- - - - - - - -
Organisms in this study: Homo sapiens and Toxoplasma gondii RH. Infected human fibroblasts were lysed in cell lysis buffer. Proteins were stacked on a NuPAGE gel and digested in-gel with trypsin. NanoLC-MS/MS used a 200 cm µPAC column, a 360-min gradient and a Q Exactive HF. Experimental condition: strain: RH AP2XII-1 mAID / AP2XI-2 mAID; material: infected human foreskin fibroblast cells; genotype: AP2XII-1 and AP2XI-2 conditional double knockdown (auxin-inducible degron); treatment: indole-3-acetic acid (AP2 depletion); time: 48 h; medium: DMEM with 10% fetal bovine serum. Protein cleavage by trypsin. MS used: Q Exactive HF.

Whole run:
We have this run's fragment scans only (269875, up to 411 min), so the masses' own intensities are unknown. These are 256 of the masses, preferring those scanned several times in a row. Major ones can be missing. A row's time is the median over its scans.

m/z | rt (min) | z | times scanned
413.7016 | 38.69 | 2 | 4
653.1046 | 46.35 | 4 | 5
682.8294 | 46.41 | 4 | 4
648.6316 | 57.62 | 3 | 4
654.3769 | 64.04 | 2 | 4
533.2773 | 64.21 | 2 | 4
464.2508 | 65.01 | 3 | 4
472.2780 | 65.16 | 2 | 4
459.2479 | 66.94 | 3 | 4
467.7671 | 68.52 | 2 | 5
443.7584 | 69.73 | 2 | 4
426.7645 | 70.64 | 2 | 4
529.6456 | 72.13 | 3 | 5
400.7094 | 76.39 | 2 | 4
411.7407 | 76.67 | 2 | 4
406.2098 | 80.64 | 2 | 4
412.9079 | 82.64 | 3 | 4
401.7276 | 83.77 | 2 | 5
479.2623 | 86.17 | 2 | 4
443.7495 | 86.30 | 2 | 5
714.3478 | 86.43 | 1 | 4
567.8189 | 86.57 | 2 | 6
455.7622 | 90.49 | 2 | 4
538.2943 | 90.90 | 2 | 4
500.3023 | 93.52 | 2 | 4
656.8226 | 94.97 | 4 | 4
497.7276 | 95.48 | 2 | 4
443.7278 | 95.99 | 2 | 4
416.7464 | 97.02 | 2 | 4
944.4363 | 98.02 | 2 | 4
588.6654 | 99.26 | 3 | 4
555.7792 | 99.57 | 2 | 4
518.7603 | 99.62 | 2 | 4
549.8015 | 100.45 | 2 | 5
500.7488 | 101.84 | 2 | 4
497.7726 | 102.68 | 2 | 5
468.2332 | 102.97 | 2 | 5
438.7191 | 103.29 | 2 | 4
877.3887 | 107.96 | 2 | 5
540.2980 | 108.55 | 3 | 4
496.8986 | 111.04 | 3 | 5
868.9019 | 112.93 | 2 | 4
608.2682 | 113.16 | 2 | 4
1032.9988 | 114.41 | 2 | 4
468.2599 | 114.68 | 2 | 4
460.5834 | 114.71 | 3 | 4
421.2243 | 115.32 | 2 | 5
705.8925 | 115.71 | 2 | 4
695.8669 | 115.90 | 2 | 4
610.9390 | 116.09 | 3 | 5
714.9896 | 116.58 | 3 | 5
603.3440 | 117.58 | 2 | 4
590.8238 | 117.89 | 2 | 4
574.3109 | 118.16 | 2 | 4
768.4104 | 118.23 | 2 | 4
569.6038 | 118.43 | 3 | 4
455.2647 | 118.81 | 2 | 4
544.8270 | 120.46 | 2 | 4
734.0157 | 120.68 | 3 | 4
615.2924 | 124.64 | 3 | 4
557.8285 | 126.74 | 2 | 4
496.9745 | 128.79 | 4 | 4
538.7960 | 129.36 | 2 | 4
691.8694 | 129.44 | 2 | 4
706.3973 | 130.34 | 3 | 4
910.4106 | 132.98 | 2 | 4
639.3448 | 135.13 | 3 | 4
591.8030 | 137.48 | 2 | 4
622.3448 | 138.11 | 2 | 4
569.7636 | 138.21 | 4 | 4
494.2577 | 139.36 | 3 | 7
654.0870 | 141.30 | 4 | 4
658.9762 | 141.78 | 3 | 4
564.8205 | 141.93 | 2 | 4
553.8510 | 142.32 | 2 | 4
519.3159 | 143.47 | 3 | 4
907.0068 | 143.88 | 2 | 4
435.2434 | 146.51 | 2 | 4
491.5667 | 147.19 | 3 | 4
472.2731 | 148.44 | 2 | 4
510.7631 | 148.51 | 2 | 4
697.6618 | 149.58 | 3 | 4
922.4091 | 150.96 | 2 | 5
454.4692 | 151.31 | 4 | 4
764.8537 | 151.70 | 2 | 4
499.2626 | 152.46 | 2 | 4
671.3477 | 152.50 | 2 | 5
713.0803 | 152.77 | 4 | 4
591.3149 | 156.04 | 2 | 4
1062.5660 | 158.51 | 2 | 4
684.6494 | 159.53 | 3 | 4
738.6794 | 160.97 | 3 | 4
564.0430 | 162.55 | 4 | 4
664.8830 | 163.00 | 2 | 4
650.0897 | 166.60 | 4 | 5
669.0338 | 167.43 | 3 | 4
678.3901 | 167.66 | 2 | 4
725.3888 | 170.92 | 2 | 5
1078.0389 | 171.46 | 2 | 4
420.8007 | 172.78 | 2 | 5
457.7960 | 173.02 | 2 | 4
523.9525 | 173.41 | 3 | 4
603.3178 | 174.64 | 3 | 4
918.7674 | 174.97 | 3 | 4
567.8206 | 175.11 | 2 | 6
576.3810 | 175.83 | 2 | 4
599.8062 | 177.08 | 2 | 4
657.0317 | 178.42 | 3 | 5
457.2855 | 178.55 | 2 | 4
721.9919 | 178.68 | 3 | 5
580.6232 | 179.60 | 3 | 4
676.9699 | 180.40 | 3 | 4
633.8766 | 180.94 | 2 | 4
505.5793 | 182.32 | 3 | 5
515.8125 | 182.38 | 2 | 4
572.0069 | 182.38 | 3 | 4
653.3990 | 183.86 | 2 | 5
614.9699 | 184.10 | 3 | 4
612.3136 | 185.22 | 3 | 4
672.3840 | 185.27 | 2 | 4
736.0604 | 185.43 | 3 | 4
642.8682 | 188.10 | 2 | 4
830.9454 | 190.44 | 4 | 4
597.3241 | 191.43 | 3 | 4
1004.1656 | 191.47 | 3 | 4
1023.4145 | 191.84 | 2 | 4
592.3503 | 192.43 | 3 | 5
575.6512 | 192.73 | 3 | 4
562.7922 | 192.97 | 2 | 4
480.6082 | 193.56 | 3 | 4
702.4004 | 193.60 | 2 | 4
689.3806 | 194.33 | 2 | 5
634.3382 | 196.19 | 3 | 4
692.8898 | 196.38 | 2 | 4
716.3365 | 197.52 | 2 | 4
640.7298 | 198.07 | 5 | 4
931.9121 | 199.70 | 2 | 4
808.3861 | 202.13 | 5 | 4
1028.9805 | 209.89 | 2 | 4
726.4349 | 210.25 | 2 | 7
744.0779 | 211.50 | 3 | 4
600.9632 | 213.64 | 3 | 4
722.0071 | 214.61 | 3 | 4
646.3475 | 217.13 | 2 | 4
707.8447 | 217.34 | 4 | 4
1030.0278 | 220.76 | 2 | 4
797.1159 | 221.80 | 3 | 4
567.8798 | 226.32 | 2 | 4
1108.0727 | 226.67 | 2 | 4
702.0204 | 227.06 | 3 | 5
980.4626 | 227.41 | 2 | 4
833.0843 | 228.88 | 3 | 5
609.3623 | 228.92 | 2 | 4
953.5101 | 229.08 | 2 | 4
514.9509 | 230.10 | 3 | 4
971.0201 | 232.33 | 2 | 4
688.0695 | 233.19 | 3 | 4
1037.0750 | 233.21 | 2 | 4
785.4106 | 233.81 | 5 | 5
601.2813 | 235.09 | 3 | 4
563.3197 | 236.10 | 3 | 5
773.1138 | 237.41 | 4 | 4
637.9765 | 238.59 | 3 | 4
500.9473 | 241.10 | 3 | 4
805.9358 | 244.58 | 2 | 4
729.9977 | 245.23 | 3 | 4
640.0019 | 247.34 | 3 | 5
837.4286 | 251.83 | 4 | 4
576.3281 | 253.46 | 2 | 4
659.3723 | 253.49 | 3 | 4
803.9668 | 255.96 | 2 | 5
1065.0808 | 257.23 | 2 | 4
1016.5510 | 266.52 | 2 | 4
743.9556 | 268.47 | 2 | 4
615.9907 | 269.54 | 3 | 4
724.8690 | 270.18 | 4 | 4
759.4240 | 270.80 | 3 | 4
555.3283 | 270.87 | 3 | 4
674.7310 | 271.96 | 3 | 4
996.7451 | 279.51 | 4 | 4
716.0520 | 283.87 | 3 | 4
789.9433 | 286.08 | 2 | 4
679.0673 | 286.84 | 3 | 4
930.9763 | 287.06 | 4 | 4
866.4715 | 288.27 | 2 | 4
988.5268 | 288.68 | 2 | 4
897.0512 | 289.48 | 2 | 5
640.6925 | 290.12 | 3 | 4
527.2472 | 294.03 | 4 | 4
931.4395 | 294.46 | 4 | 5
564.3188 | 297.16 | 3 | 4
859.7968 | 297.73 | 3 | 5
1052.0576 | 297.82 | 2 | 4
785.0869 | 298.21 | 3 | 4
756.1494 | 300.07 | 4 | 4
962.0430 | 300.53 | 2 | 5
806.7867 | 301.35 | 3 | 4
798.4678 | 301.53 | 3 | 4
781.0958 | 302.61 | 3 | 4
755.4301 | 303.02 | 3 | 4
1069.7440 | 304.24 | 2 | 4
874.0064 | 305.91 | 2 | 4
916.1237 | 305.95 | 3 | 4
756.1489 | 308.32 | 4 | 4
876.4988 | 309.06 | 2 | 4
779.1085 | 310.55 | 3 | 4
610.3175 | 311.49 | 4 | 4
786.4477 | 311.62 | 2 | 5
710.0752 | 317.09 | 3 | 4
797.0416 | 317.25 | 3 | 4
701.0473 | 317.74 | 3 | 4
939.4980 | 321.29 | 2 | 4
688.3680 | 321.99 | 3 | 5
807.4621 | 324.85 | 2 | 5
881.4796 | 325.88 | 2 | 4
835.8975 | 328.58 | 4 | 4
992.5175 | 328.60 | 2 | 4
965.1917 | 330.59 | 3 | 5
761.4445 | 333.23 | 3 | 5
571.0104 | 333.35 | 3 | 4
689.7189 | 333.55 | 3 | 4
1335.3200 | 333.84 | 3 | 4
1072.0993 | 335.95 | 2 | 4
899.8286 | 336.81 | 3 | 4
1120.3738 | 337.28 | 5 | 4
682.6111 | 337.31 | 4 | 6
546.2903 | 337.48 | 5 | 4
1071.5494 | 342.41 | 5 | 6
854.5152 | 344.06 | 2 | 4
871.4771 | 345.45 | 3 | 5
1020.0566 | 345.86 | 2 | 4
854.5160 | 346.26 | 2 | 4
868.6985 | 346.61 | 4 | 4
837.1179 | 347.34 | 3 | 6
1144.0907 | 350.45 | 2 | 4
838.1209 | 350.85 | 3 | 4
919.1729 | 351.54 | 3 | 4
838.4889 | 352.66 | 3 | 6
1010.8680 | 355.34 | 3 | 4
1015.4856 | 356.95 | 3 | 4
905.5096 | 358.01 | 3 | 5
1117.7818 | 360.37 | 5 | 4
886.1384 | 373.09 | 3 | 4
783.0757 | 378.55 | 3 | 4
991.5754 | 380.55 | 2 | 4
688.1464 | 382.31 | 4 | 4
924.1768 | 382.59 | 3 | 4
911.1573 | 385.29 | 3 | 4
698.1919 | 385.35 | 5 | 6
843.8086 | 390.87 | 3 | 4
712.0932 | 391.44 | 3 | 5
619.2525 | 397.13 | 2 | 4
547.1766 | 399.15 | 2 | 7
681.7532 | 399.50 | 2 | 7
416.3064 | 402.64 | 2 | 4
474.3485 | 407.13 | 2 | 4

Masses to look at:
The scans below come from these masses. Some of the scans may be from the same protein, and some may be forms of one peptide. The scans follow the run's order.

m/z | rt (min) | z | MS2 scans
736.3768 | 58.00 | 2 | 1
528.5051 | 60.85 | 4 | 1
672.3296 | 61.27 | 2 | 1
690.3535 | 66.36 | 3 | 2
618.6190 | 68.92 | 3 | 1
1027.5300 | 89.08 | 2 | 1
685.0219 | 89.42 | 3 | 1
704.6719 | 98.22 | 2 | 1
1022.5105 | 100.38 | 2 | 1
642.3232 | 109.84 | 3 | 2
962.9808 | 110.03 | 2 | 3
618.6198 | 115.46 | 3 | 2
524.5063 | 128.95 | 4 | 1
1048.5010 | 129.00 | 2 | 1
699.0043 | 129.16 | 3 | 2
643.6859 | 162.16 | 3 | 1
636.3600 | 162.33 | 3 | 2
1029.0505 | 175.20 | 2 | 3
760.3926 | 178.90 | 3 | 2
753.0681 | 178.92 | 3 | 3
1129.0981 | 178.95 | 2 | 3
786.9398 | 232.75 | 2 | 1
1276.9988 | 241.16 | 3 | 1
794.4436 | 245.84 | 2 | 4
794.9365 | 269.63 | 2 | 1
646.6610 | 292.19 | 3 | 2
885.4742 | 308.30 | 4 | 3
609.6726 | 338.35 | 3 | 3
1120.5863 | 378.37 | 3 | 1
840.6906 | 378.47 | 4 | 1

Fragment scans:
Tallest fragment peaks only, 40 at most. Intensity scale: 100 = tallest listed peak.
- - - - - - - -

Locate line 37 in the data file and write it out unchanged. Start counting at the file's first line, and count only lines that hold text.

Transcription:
518.7603 | 99.62 | 2 | 4